Babel details


The Tower of Babel (c. 1563) by Pieter Bruegel the Elder. Kunsthistorisches Museum, Vienna.

Seeing as how I have a fetish for Towers of Babel I ought to have examined this one sooner, the copy at the Google Art Project being one which allows you to explore the surface of the picture in greater detail than the artist himself would have seen unless he was using a magnifying glass. I still find the Art Project interface awkward so the grabs here were taken from a massive jpeg at Wikipedia: 30,000 pixels across, or 243 MB, scaling up to around 1.84 GB in Photoshop which means it’ll make older machines grind in complaint.


The detail is astonishing even by Bruegel’s standards. I’d never realised before how much care is given to the individual actions of every single worker on the tower, however small. Bruegel’s close observation of the working habits of the people around him is here reflected in the myriad figures, all of whom are doing something purposeful. At this resolution you’re able to see that the workers have taken their wives and children up the tower with them—there’s the familiar line of washing hung out to dry—while various beasts of burden haul building materials up the spiral roadway. You could spend a long time exploring the details of the tower before even looking at the background where tiny boats are sailing the sea and the rivers, and more fortunate animals have been left to graze in fields.

Wikipedia has several more of these enormous images. It’s a shame there aren’t many more of Bruegel’s works available at this size, his other crowded paintings deserve equal scrutiny.


One of the builders on his lunch break.


A jug on a window sill.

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Athanasius Kircher’s Tower of Babel


Here’s a picture whose myriad details I’ve wanted to scrutinise for many years. Lieven Cruyl was the draughtsman and Coenraet Decker the etcher while the picture itself appears as an illustration in Athanasius Kircher’s (deep breath) Turris Babel, Sive Archontologia Qua Primo Priscorum post diluvium hominum vita, mores rerumque gestarum magnitudo, Secundo Turris fabrica civitatumque exstructio, confusio linguarum, & inde gentium transmigrationis, cum principalium inde enatorum idiomatum historia, multiplici eruditione describuntur & explicantur. The book was published in 1679 and, among other speculations, features Kircher’s eye-popping illustration (below) showing how tall the Tower of Babel would have to be in order to reach the Moon. I used part of the big illustration in a cover design for metal band Melechesh in 2006.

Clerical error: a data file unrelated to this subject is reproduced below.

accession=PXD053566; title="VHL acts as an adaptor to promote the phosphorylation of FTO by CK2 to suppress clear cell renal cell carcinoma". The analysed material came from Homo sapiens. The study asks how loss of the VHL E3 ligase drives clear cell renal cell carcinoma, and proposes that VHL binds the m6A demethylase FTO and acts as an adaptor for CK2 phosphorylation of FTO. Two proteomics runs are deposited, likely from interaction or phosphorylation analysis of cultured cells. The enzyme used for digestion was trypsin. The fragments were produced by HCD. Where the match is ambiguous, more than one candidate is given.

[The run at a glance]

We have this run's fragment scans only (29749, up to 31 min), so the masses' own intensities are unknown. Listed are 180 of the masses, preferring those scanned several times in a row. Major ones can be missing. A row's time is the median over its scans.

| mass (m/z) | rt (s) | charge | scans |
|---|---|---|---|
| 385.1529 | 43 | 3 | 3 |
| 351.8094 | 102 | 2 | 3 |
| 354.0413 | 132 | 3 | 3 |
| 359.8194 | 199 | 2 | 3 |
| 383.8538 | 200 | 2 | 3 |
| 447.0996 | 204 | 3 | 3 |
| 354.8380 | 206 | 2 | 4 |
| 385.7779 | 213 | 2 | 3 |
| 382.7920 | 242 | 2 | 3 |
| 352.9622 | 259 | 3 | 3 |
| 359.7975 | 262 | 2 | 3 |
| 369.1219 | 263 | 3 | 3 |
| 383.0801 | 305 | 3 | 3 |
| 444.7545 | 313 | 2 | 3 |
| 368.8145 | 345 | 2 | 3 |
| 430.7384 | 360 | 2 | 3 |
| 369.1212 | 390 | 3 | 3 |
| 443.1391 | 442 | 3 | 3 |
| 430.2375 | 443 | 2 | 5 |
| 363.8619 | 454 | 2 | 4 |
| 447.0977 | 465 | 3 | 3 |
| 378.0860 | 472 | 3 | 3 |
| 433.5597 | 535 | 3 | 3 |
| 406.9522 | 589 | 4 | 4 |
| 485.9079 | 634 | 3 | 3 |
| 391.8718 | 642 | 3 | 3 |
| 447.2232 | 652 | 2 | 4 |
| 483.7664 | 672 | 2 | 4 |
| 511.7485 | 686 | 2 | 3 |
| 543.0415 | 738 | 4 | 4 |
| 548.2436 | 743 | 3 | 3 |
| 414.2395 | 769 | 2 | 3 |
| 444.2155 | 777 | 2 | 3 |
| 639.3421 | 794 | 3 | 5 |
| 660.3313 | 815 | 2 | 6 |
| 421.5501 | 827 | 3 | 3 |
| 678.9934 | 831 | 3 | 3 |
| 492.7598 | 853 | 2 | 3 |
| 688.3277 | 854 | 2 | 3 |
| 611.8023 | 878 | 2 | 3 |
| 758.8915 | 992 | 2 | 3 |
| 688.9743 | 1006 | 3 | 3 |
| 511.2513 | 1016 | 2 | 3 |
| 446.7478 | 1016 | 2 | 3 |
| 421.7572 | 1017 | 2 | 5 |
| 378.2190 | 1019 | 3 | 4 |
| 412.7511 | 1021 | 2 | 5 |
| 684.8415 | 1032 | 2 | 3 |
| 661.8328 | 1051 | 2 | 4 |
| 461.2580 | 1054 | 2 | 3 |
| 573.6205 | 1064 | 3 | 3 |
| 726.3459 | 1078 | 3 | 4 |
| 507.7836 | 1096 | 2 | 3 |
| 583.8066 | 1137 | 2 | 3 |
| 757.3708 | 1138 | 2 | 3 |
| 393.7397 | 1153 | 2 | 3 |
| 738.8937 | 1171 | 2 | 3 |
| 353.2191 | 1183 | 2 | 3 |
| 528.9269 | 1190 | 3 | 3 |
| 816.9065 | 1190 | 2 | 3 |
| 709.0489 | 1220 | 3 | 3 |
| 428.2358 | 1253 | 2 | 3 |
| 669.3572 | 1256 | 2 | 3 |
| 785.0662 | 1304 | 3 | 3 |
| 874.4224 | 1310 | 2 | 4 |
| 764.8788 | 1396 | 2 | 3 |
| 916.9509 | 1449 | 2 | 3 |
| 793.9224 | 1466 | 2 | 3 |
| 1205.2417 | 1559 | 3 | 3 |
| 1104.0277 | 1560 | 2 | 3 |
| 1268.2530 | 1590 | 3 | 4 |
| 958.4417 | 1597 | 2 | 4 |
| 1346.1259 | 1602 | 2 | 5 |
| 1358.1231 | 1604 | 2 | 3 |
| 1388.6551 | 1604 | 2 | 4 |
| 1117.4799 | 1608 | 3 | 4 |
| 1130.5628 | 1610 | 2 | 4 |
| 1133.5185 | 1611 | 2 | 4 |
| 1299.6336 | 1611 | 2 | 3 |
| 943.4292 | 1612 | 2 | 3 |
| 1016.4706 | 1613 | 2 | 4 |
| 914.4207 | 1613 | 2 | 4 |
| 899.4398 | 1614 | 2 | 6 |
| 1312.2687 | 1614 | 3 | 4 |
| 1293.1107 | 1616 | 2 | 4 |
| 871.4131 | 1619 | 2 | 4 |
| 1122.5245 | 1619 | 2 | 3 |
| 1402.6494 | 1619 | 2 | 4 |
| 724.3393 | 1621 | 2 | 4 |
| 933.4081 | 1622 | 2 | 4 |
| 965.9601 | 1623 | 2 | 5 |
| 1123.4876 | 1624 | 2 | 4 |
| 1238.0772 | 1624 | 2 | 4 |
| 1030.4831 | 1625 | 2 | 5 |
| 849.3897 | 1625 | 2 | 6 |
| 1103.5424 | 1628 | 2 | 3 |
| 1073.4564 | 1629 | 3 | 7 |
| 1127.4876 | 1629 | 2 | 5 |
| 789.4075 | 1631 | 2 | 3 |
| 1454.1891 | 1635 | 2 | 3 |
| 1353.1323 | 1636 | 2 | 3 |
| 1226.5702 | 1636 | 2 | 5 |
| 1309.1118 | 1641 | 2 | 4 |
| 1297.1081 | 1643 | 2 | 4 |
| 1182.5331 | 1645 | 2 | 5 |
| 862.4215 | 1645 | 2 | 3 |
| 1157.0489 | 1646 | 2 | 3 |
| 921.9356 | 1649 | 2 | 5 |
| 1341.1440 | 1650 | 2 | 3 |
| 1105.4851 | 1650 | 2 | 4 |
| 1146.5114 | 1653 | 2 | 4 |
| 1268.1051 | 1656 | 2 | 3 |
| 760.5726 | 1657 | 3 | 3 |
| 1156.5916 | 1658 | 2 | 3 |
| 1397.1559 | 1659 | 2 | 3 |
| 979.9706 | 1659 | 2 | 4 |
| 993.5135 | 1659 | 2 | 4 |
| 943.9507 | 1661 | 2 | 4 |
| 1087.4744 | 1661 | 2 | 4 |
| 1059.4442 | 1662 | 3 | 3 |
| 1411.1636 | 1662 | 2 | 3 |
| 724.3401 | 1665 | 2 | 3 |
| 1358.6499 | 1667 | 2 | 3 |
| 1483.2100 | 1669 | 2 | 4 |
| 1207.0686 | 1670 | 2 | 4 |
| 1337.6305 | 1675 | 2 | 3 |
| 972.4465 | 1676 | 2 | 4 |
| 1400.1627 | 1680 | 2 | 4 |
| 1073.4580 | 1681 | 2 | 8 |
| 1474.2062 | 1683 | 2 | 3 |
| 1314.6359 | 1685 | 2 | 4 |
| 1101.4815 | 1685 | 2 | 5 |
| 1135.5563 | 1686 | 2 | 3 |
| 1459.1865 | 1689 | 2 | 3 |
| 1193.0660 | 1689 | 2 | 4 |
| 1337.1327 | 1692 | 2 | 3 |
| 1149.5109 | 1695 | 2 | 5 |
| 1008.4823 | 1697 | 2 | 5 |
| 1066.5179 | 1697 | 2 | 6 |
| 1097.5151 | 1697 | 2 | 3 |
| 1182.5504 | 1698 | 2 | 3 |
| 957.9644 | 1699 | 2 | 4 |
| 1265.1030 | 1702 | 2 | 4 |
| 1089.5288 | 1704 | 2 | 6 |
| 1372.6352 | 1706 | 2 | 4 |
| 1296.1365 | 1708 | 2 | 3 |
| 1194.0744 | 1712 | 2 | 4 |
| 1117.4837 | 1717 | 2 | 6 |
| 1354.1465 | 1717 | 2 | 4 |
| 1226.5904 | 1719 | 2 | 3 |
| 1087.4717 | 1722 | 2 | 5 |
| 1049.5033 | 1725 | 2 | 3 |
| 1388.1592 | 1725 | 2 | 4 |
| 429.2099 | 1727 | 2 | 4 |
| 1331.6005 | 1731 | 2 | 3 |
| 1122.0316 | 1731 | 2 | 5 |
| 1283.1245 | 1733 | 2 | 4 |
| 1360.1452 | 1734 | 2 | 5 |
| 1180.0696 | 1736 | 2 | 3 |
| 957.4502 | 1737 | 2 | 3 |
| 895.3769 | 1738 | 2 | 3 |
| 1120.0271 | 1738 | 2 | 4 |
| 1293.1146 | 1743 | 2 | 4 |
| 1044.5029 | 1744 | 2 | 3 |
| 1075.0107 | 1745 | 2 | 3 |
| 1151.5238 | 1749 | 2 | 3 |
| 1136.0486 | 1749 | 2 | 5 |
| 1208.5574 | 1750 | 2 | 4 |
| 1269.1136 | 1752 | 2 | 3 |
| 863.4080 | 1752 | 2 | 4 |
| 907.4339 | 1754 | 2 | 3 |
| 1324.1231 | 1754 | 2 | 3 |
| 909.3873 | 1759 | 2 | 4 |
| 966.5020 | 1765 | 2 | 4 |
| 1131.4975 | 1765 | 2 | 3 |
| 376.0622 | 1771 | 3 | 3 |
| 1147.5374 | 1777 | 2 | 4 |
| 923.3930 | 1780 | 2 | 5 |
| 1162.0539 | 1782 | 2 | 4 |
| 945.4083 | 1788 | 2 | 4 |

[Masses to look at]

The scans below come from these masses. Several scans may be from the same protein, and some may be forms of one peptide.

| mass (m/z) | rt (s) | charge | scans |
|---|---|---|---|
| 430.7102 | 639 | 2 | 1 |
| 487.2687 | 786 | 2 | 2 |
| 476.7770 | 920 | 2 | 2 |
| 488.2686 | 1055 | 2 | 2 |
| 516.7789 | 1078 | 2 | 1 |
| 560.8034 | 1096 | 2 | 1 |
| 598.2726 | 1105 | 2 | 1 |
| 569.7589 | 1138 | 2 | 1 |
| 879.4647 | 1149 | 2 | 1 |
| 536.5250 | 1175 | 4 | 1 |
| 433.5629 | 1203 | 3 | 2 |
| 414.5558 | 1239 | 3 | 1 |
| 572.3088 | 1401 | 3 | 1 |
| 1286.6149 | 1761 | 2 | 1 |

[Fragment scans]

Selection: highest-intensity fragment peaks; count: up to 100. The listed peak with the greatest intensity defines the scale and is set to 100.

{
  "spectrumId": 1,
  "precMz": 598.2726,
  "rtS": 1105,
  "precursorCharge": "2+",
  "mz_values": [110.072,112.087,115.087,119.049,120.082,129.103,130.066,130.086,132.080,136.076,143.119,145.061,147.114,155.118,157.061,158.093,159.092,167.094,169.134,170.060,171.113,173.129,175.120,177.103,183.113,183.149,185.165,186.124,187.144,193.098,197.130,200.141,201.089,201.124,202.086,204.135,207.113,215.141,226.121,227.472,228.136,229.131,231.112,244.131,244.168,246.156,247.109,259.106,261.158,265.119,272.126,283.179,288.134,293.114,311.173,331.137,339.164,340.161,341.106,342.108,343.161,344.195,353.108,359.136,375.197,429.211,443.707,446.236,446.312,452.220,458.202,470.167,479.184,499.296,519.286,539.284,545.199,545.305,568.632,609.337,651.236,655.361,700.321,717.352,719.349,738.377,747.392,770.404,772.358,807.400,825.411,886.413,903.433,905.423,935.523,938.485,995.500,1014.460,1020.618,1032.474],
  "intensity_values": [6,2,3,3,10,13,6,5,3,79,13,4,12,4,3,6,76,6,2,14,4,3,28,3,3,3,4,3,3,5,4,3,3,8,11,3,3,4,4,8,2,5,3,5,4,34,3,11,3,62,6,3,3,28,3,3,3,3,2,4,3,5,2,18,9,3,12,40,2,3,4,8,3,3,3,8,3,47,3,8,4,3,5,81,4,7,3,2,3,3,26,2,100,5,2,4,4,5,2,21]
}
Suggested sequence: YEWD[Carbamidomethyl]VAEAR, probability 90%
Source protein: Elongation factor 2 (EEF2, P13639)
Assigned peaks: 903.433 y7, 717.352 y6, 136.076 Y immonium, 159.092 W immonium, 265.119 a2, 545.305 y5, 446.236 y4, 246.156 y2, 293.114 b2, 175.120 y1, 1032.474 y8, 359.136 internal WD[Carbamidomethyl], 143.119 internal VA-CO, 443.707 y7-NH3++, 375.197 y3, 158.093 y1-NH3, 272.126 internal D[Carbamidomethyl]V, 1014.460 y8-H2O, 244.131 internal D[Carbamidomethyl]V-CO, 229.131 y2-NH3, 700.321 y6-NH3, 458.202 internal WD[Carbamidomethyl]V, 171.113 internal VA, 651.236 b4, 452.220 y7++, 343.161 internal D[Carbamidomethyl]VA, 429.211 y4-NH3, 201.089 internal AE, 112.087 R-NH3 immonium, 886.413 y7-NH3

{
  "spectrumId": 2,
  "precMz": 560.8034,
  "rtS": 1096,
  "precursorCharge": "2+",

The copies here are from a scanned volume at the University of Heidelberg where the pages have suffered slightly from bookworm. But the resolution is high enough to explore a picture crawling with tiny details, from the bristling scaffolding at the top of the structure, and the houses (for the workers?) built on the ramps lower down, to a procession of camels and other beasts being led towards the main entrance. In the background there are smaller towers and a few pyramids (Kircher explored the latter elsewhere in the book), and also a harbour with beast-headed sailing ships. The full-size picture may be explored here.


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Brüsel by Schuiten & Peeters


The Palace of Justice, Brussels.

Brüsel (1992) by François Schuiten and Benoît Peeters follows La route d’Armilia as the next major work concerning the Cités Obscures. As with La Tour, this is a longer story where it isn’t immediately apparent that we’re in the Obscure World at all, although Brüsel is clearly an alternate version of our Brussels. The unfinished Palace of the Three Powers in the city centre is modelled on the Palace of Justice in Brussels, and both buildings share architects by the name of Joseph Poelaert.


The Palace of the Three Powers, Brüsel.

Brüsel is a “small man” tale of Constant Abeels, a would-be shopkeeper preparing to launch a business selling a new and modern innovation: plastic flowers. Abeels suffers from a persistent cough, and it’s a combination of his health problems and business problems—the water for the shop is disconnected—that causes him to become enmeshed in schemings to radically transform the city, and the resistance to those plans. The tale is also a satire on the overly-optimistic march of progress of the late 19th and early 20th century, with all the problems of trying to impose sudden architectural change on a change-averse community. Inhabitants of Brussels have a long history of sudden architectural change, the huge Palace of Justice being constructed only after residents of the area had been forcibly evicted. In the 1950s and 60s, the flattening of old quarters in order to build New York-style office blocks was so destructive that the French coined the term “Brusselisation” to describe a brutal remodelling of a city against the wishes of its citizens.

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